People have been reading nonfiction in increasing numbers since 2013.
September 6, 2018 4 min read
Watergate journalist Bob Woodward’s latest book, Fear: Trump in the White House, is already No. 12 on Amazon’s “Best Sellers of 2018 (So Far)” list. But it’s not even out yet. Its release date is Tuesday, Sept. 11, but pre-orders of the book have already propelled it to that spot.
The book that tops the list is Fire and Fury: Inside the Trump White House by Michael Wolff, while No 5. is A Higher Loyalty: Truth, Lies, and Leadership by James Comey. Across America (and the world), these titles have been in high demand with bookstores of all sizes and libraries as well.
Books about President Donald Trump may be all the rage, but they’re part of a broader trend in consumer reading habits — some food for thought on National Read a Book Day: People are buying more nonfiction books.
In the first six months of 2018, print sales of adult nonfiction books rose 4 percent, while adult fiction declined 4 percent in sales, compared with the first half of 2017, NPD Bookscan reported in July.
Fire and Fury sold nearly 1 million print copies during that time, and A Higher Loyalty sold more than 577,000 copies. Magnolia Table by Joanna Gaines (who appeared on the cover of Entrepreneur’s December 2016 issue), was the second most popular nonfiction book between January and June, selling roughly 676,000 copies.
Over the past five years, “nonfiction books for adult readers (a category which includes political books, memoirs, biographies, etc.) have experienced more growth than any other category,” a spokesperson from the Association of American Publishers told Entrepreneur in an email. The AAP tracks book sales by publishers to bookstores, third parties and online retailers, and has seen the number of adult nonfiction units sold increase by 29.5 percent since 2013.
On the consumer side, anecdotal reports paint the same picture. Nonfiction sales have increased in recent years, said Rebecca Fitting, co-owner of Greenlight Bookstore, which has two locations in Brooklyn, N.Y.
“Traditionally there’s a nonfiction/politics bump during the two years leading up to a major election, then after a few ‘post-election dissection’ books, it usually dies down,” Fitting told Entrepreneur. “This time it’s been different though, with sales staying strong, and it feels like we are in uncharted territory.”
Fitting said Fire and Fury and A Higher Loyalty also sold numerous copies, and that Fear “has been racking up pre-orders at an incredible rate.” These are just some of the books focused on political and social issues that have been chart-toppers among booksellers. Books in the “Cultural Studies” and “Essays” categories have also sold strongly, Fitting said, “as people struggle to understand the world climate,” as have select dystopian novels, as Entertainment Weekly has also reported.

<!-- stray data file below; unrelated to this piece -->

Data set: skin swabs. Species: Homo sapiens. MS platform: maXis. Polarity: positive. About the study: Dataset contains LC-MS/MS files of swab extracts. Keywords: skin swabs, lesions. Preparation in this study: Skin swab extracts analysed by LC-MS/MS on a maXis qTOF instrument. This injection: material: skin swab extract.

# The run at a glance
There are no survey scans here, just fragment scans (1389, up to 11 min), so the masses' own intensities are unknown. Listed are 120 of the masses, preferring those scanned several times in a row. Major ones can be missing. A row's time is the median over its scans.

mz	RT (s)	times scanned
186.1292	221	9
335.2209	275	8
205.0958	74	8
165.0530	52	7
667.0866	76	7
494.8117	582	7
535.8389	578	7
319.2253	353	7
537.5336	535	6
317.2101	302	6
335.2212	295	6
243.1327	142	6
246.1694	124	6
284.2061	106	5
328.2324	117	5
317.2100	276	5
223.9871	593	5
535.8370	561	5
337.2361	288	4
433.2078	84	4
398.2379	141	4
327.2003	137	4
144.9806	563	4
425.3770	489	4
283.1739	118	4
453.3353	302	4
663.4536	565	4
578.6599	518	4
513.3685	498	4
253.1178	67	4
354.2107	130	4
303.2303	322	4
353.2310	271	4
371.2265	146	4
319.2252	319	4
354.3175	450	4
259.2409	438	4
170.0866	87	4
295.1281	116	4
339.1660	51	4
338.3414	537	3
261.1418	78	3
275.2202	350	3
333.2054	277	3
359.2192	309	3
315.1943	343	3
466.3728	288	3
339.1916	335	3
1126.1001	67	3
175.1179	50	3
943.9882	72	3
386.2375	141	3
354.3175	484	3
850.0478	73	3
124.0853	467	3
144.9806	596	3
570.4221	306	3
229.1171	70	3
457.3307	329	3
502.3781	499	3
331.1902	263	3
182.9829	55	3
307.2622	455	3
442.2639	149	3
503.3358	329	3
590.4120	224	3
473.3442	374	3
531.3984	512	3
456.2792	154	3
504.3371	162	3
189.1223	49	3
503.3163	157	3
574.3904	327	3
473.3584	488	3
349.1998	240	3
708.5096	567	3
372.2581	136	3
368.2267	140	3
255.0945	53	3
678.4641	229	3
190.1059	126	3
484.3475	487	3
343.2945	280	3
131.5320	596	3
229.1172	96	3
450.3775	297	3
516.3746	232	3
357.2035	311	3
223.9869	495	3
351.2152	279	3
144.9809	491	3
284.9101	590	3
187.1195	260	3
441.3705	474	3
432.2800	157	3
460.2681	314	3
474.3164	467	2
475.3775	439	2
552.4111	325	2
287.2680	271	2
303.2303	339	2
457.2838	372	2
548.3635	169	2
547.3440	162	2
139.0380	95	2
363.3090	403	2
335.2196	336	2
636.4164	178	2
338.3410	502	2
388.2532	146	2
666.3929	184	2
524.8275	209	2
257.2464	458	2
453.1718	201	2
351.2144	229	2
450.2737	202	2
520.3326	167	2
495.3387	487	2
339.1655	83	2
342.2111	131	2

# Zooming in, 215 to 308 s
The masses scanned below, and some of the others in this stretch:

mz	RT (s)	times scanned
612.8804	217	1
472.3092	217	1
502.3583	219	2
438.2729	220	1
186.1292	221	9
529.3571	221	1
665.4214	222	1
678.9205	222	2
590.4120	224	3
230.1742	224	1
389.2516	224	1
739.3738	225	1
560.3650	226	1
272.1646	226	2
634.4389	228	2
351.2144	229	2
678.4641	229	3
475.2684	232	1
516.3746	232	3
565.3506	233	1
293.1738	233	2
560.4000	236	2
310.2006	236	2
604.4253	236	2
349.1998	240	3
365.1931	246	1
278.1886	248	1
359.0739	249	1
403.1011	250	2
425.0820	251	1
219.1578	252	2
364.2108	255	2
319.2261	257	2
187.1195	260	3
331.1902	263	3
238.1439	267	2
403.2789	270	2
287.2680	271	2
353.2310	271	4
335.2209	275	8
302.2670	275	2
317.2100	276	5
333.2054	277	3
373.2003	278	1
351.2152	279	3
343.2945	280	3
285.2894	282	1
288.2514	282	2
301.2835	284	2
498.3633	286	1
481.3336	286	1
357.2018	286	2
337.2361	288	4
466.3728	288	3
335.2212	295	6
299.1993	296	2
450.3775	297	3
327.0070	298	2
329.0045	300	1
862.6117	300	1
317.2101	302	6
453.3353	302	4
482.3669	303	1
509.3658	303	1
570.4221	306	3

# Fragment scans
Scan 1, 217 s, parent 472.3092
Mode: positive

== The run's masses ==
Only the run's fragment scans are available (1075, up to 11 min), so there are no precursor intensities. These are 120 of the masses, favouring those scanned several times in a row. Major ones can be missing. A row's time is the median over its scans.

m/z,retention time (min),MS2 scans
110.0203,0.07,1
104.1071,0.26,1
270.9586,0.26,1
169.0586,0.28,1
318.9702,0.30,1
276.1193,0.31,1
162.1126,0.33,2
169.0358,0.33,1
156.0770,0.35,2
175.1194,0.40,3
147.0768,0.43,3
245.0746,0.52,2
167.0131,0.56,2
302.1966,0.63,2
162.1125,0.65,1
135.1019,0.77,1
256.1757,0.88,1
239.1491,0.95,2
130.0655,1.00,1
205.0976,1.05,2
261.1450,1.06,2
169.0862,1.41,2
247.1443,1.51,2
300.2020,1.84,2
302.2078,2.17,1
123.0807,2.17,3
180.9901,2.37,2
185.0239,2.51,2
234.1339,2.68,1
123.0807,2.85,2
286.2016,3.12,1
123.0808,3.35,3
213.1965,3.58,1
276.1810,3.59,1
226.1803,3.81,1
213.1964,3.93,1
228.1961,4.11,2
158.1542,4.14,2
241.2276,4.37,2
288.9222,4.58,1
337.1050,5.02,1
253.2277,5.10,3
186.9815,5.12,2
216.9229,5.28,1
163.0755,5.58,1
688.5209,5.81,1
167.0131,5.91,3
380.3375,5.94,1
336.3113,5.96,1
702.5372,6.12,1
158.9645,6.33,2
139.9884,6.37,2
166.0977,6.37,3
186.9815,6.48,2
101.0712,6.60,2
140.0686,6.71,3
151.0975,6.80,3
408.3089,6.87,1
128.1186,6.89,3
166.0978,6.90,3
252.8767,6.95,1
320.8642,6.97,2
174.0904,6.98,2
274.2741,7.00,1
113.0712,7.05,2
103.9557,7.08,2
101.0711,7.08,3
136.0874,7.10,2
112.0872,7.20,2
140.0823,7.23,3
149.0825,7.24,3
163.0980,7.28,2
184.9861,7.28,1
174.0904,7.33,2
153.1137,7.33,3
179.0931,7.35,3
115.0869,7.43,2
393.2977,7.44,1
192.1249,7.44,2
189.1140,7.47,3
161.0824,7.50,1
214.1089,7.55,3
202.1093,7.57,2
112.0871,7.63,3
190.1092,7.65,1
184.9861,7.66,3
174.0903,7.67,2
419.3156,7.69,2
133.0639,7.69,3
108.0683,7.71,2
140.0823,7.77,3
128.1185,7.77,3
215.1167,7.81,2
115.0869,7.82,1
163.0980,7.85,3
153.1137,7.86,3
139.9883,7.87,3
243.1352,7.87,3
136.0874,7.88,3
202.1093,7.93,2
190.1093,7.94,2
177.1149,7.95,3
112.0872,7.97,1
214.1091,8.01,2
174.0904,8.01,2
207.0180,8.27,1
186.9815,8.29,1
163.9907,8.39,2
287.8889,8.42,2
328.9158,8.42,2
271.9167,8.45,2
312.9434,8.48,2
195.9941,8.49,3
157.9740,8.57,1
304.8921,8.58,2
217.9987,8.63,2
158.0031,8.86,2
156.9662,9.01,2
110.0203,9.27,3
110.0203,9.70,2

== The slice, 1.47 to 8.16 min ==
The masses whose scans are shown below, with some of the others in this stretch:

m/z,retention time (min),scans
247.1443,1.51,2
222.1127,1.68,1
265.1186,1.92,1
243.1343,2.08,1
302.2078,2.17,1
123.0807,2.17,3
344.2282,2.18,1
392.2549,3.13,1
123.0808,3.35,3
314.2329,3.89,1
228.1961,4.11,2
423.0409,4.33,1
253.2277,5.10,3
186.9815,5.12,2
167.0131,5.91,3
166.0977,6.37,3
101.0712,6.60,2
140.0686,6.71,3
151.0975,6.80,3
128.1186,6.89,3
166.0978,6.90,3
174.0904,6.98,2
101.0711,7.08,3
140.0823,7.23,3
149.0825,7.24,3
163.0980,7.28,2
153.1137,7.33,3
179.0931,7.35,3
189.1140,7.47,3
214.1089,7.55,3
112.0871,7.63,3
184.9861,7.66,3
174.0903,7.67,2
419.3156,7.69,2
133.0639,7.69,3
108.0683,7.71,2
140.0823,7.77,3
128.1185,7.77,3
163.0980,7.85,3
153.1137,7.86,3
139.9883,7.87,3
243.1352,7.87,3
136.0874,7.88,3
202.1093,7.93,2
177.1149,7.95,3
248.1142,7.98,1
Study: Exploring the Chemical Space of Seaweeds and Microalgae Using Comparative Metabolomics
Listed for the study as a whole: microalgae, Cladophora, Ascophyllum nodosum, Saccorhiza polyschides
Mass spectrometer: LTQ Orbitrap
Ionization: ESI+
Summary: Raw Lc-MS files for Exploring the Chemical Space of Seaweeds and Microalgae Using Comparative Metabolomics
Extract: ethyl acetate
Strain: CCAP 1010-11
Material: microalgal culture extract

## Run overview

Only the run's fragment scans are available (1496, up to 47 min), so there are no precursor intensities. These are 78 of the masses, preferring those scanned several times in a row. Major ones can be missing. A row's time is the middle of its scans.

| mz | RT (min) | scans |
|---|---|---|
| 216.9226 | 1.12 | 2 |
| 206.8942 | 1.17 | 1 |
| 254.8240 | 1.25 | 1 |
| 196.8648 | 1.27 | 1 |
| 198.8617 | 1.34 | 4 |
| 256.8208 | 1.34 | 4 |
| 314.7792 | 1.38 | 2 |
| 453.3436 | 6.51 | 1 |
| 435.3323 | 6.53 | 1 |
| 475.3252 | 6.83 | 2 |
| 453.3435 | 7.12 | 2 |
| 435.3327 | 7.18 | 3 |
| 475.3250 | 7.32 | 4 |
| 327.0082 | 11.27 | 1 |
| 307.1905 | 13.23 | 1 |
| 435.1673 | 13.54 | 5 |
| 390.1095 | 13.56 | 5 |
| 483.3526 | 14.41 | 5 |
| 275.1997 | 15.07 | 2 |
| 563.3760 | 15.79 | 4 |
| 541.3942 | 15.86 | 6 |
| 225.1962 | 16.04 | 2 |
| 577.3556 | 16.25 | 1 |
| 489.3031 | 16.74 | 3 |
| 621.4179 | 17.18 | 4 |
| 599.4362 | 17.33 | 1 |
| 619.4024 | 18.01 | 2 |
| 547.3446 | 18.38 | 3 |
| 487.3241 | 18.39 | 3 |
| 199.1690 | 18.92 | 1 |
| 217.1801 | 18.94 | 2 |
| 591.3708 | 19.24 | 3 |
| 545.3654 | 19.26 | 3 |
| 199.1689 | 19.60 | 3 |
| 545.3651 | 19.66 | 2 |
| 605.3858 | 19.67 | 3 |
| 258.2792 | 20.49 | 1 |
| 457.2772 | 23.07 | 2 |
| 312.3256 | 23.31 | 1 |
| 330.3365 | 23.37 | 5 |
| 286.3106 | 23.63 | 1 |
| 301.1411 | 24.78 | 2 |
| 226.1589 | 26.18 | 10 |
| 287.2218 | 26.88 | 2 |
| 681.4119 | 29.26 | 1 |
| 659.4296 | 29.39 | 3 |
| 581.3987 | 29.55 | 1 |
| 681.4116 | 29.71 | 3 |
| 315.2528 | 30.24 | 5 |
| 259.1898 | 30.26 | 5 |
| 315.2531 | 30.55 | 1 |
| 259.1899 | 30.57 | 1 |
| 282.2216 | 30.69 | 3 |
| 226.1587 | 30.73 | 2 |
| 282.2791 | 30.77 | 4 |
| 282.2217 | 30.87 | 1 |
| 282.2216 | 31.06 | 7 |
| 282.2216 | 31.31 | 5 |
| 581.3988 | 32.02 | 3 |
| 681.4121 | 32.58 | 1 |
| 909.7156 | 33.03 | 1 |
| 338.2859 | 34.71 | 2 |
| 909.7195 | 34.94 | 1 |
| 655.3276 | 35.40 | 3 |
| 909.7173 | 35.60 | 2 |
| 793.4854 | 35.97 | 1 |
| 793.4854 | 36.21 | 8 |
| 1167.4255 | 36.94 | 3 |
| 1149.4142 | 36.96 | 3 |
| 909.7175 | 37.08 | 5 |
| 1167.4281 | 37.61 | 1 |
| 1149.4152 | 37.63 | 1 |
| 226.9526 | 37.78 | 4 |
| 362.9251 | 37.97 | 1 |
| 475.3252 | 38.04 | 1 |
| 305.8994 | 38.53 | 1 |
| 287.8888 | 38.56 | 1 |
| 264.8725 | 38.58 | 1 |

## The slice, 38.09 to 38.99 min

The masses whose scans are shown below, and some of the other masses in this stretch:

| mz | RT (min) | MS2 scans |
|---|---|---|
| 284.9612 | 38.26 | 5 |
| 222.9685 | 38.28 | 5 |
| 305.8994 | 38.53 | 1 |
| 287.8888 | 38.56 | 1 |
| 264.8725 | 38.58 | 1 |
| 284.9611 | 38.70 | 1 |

Then there are political children’s books. A Day in the Life of Marlon Bundo features a fictional gay bunny whose grandfather happens to be U.S. Vice President Mike Pence. This title, produced by the team at Last Week Tonight With John Oliver, ranks No. 2 on Amazon for the year so far.
Media attention, prominent subjects and backing by major publishing houses such as Simon & Schuster and Macmillan undoubtedly help titles soar. Libraries across the country reportedly saw unprecedented demand for Fire and Fury this past winter.
“Current events always have a strong effect on patron demand, particularly when specific titles receive a great deal of media coverage,” Angela Montefinise, senior director of public relations at The New York Public Library, told Entrepreneur. “For example, patron hold requests on Fear by Bob Woodward more than tripled in the 24 hours after passages of the book were first quoted in the news.”
She clarifies that this is true regardless of genre, and that the NYPL “can’t say for sure how Trump is specifically impacting things.” This is despite the fact that some have drawn a correlation between Trump’s tweets about books reporting on his leadership style and subsequent sales boosts.
A word of caution to any author thinking of teasing too many excerpts or making their work available for free, however:
“Omarosa [Manigault Newman]’s book [Unhinged] has been selling, but not nearly as strongly as the others,” Fitting said. “I think so much got revealed in her media coverage that people felt they got enough of her story, and it leaves people feeling they don’t need to read the book.”